Late, like 11:00 pm. We just need four hours, tops; we’ve been doing this since, like, 2016. It’s just our love, I guess, it’s a passion that gets us going. We talk about it all the time at work, at the house, on the phone, texting, all the time, always about the next piece.
What are the certain things each of you likes to draw or paint, like, does one of you like drawing faces or car bodies or women? And what do you find hardest to draw?
AP: I enjoy painting the clothes and all the chrome of the cars. But even though I enjoy that, I also find it hard. I always get anxious before starting a painting because I feel like I forget how to paint. So pretty much every time I paint, I use a different technique.
VP: I feel the same way. I’m always scared when we start a new painting. I don’t have a formula, I kinda just paint as I go. But I’d say that my favorite thing to paint is the reflections on the cars.
Do you rely on photography or sketches or both? What exactly is the process and how long does it take you? Do you like to do a little bit and step back? Work on several at once?
We go to car shows or cruise at night and photograph whatever catches our eye. We then go to the studio and look through our photos and pick out the ones that resonate with us. After that, we erase the background in Photoshop. Then we project the image onto the canvas and start painting it from there. We work on two paintings at a time, with each of us working on one individually; then we trade off once we’re done with our part of the painting, and it always looks like one piece. This process takes us about two months for big pieces, smaller ones usually take a week or two. It all depends.
Do you ever go to a car show or party with a certain theme in mind, or do different ideas come up as you’re walking around and observing the whole scene?
When we go to car shows, we don’t really have an intention of doing a lot of paintings. We just try to get as many photos as we can, so we can have a lot to choose from. We take our own photos because it feels weird if we don’t paint from our own, like it’s cheating. It’s best around 11 or 12 because of the shadows and it’s not too bright. Or nighttime when we’re cruising or they have shows. When we go through the photos, different themes and inspirations come to mind. It could be the composition or the colors or a certain car.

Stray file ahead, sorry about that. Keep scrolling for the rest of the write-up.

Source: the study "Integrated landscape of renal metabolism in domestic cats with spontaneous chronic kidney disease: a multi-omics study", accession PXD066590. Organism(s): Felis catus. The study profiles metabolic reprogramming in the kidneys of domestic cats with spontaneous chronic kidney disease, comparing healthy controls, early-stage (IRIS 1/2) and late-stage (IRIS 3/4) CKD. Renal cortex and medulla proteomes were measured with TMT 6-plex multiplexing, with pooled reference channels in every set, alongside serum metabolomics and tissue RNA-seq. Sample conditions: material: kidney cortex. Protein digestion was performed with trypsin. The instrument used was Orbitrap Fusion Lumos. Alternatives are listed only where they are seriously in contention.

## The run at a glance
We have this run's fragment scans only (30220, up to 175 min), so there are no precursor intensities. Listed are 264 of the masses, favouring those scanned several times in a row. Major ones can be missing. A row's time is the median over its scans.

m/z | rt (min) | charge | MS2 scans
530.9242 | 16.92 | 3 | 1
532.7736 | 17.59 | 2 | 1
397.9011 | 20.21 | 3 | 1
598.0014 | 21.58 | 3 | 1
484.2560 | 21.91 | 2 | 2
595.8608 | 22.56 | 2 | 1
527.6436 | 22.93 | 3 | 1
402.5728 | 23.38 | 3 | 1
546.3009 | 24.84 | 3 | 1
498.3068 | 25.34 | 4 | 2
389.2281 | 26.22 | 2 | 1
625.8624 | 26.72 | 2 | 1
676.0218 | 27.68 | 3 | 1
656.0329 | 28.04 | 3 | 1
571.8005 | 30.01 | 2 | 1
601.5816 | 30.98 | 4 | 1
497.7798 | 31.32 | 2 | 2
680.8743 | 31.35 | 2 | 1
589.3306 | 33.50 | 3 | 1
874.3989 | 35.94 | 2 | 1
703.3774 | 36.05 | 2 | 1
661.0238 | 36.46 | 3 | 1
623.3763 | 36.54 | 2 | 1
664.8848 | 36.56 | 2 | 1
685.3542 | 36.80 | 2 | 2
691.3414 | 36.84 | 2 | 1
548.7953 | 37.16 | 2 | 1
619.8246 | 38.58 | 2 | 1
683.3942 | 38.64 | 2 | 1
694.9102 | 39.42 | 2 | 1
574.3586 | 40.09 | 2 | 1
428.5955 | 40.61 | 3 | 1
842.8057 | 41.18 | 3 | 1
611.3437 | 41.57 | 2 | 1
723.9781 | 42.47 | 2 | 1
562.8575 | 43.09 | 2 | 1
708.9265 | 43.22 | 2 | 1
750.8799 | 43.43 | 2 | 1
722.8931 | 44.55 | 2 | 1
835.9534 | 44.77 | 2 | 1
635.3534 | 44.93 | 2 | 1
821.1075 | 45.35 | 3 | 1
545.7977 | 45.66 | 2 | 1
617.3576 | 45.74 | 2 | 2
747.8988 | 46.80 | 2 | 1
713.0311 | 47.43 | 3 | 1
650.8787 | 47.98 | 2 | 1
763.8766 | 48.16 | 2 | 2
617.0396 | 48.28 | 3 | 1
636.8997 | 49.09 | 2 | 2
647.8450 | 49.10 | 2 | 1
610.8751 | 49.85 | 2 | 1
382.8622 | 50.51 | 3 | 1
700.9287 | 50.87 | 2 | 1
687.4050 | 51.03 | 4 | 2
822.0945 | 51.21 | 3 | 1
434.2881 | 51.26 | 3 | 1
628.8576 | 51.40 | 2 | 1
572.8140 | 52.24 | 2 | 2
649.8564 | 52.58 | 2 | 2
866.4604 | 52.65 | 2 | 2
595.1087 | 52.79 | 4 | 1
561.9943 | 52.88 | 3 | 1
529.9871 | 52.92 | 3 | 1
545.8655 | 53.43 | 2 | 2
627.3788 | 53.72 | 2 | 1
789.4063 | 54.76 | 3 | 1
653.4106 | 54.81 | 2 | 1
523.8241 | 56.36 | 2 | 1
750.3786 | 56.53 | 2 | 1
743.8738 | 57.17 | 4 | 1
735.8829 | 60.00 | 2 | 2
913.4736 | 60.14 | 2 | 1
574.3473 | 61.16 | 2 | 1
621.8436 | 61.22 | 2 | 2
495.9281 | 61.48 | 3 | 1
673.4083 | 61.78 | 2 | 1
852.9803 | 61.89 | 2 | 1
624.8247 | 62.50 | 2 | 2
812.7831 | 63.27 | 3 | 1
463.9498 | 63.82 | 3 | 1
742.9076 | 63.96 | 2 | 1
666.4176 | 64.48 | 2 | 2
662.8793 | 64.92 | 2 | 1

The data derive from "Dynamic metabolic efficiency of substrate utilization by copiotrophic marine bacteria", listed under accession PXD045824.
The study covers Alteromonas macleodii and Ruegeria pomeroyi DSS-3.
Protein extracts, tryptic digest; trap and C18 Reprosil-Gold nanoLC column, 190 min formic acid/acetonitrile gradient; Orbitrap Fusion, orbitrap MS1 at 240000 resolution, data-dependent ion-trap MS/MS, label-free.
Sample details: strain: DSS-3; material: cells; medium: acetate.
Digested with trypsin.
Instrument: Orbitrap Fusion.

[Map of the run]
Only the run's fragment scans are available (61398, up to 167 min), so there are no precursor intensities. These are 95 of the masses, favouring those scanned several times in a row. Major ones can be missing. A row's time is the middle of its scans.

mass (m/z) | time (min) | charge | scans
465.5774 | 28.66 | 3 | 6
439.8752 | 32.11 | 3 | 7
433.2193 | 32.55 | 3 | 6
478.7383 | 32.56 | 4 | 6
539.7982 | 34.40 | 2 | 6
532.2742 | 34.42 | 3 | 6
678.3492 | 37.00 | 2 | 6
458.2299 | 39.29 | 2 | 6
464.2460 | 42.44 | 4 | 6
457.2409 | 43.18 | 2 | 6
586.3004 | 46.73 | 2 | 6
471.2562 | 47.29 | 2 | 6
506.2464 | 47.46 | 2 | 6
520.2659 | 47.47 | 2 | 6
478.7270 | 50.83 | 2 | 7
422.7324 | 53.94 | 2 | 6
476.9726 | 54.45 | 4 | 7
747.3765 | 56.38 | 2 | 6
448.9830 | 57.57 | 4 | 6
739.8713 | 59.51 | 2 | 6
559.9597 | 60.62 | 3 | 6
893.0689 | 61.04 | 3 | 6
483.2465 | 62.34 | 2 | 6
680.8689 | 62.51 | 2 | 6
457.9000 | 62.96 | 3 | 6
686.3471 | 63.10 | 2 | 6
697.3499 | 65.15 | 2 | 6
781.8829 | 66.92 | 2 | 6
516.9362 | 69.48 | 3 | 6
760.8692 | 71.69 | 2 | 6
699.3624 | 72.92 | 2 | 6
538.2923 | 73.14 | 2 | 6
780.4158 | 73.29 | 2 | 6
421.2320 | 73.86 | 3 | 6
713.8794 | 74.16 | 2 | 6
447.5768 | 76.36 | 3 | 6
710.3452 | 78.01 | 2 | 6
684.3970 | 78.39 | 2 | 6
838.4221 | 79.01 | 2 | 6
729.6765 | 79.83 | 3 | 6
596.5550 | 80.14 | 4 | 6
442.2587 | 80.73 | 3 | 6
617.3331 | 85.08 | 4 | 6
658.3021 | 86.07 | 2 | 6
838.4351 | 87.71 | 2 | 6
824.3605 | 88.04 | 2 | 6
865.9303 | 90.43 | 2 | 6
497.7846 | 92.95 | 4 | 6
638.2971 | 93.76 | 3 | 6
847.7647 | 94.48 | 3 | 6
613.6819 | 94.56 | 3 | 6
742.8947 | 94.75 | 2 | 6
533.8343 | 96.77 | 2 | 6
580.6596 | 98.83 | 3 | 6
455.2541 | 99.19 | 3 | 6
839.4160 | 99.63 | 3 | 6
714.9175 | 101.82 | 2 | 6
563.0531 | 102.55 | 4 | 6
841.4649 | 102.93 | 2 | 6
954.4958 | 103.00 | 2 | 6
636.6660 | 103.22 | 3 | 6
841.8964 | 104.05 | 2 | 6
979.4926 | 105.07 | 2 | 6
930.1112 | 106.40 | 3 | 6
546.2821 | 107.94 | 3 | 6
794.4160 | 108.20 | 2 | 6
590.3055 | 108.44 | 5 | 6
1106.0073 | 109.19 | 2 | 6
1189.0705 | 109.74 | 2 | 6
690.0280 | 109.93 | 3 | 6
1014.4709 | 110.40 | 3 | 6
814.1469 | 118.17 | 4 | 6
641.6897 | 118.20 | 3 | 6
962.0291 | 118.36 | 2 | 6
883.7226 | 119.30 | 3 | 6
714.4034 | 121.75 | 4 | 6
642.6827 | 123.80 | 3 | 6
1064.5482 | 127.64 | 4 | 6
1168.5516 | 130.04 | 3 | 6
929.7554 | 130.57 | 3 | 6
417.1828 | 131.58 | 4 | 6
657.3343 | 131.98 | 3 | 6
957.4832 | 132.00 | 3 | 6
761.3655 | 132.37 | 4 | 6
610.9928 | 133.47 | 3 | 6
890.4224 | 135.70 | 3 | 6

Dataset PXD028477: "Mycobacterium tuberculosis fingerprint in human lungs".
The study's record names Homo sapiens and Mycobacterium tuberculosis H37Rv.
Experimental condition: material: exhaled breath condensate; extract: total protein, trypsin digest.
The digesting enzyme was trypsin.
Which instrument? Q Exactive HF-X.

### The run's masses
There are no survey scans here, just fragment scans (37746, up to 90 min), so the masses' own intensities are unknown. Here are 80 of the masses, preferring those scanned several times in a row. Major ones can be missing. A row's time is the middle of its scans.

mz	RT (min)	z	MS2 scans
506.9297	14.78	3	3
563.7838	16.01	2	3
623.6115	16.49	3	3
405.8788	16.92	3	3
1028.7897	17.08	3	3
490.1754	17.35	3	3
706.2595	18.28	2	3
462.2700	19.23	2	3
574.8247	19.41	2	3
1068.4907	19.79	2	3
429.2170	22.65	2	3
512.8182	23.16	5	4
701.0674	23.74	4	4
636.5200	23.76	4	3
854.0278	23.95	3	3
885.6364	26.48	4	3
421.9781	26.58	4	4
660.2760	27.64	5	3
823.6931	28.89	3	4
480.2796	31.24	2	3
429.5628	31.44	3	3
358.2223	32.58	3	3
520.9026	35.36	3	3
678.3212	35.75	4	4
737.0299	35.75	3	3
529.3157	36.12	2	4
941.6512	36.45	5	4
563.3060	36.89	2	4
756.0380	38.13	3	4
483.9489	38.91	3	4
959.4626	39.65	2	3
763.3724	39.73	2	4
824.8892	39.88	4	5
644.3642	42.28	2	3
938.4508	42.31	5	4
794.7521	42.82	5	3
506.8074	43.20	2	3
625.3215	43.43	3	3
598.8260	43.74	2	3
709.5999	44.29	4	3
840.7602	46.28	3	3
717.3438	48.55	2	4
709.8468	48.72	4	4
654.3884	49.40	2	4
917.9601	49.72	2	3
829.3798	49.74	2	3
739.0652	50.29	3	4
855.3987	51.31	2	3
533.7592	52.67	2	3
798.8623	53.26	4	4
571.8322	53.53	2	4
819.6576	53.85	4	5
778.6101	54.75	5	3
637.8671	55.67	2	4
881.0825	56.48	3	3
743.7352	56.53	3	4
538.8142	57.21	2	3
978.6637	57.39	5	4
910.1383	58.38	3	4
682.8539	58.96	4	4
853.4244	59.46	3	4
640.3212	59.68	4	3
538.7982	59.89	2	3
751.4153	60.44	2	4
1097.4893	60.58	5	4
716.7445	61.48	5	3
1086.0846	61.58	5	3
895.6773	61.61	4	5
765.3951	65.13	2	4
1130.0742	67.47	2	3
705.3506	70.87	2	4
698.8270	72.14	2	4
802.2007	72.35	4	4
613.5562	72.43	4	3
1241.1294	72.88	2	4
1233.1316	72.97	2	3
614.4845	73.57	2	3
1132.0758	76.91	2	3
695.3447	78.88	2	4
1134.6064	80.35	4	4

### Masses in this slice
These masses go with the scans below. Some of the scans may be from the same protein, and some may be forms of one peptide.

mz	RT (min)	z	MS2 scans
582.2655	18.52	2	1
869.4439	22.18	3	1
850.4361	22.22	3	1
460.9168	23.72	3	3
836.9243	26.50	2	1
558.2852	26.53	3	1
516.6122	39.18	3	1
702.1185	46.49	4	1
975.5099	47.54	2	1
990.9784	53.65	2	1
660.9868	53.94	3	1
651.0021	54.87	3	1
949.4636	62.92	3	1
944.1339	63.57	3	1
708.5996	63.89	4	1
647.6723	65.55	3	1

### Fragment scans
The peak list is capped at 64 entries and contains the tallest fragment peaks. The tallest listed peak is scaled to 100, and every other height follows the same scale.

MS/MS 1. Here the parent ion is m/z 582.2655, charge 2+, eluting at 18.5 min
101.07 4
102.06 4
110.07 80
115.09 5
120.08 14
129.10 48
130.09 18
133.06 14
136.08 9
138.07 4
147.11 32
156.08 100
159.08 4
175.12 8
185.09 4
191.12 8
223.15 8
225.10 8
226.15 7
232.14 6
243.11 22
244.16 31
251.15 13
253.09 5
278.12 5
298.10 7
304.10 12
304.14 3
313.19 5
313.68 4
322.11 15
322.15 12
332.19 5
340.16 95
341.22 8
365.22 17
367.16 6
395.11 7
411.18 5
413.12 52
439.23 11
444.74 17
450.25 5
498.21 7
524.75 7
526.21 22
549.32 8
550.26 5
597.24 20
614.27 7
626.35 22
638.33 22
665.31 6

Speaking of inspiration, are there any actors, movies, musicians, or songs that have resulted in a painting or series?
Yes, most of our paintings are inspired by song lyrics. Actually, we had a whole solo show that was inspired by a song. The show that we had with Thinkspace at The Brand Library in 2020, More Bounce, was inspired by “More Bounce to the Ounce” by Zapp and Roger. Every painting in the show featured lowrider hoppers.
I know Lowrider Culture is big in Japan and Brazil. Besides LA and the Southwest, where else is it popular, and do you notice any differences? Have you been to car shows outside of the US?
Yes, it’s becoming very popular all over the world. It’s pretty crazy. We notice that in Japan, the Lowriders take more inspiration from the ’90s and the customizations are crazier. We actually haven’t been to any car shows outside of the U.S. We haven’t even been on a plane before or left the country. I guess, we’re always busy… and also kind of scared to fly places in planes.
But do you have a dream destination/vacation?
AP: I would really like to go to Paris, France, so I can visit Jim Morrison’s grave.
VP: I’m not really into traveling, but Japan might be pretty cool. I’d like to check out the Lowrider scene over there. Also, New York, to check out the museums and galleries.
Is there a message that you feel you’re sending with your art, or is it as simple as celebrating identity and culture (though that’s not exactly simple!)
Yes, we are celebrating identity and culture through our paintings. Car clubs are always doing charity-based shows, and they attract all kinds of people. But also we hope our paintings inspire people. The cars are just there, but the main thing is the people there, their expressions, the interactions, the things they’re doing, and the vibe. It’s the people, they’re having a good time, being relaxed, and doing happy things.
What’s interesting is that you say you’re introverted, but you take such joy in the atmosphere of the shows and the people who attend. You have such a good outlook.
Yeah and no, it’s weird how we have that vibe because we’re always anxious, always overthinking everything—a lot. I guess we like the pressure of a deadline. It’s due in an hour. Well, it’s done, and after that, it’s like.’Whoa! I did this?!” So, we’re anxious, but, yeah, we are happy people. We just want to push boundaries and continue the love of the culture.
The Perez Brothers will be showing in the Thinkspace Projects curated exhibit LAX / NDSM at the STRAAT Museum in Amsterdam through July 30, 2023.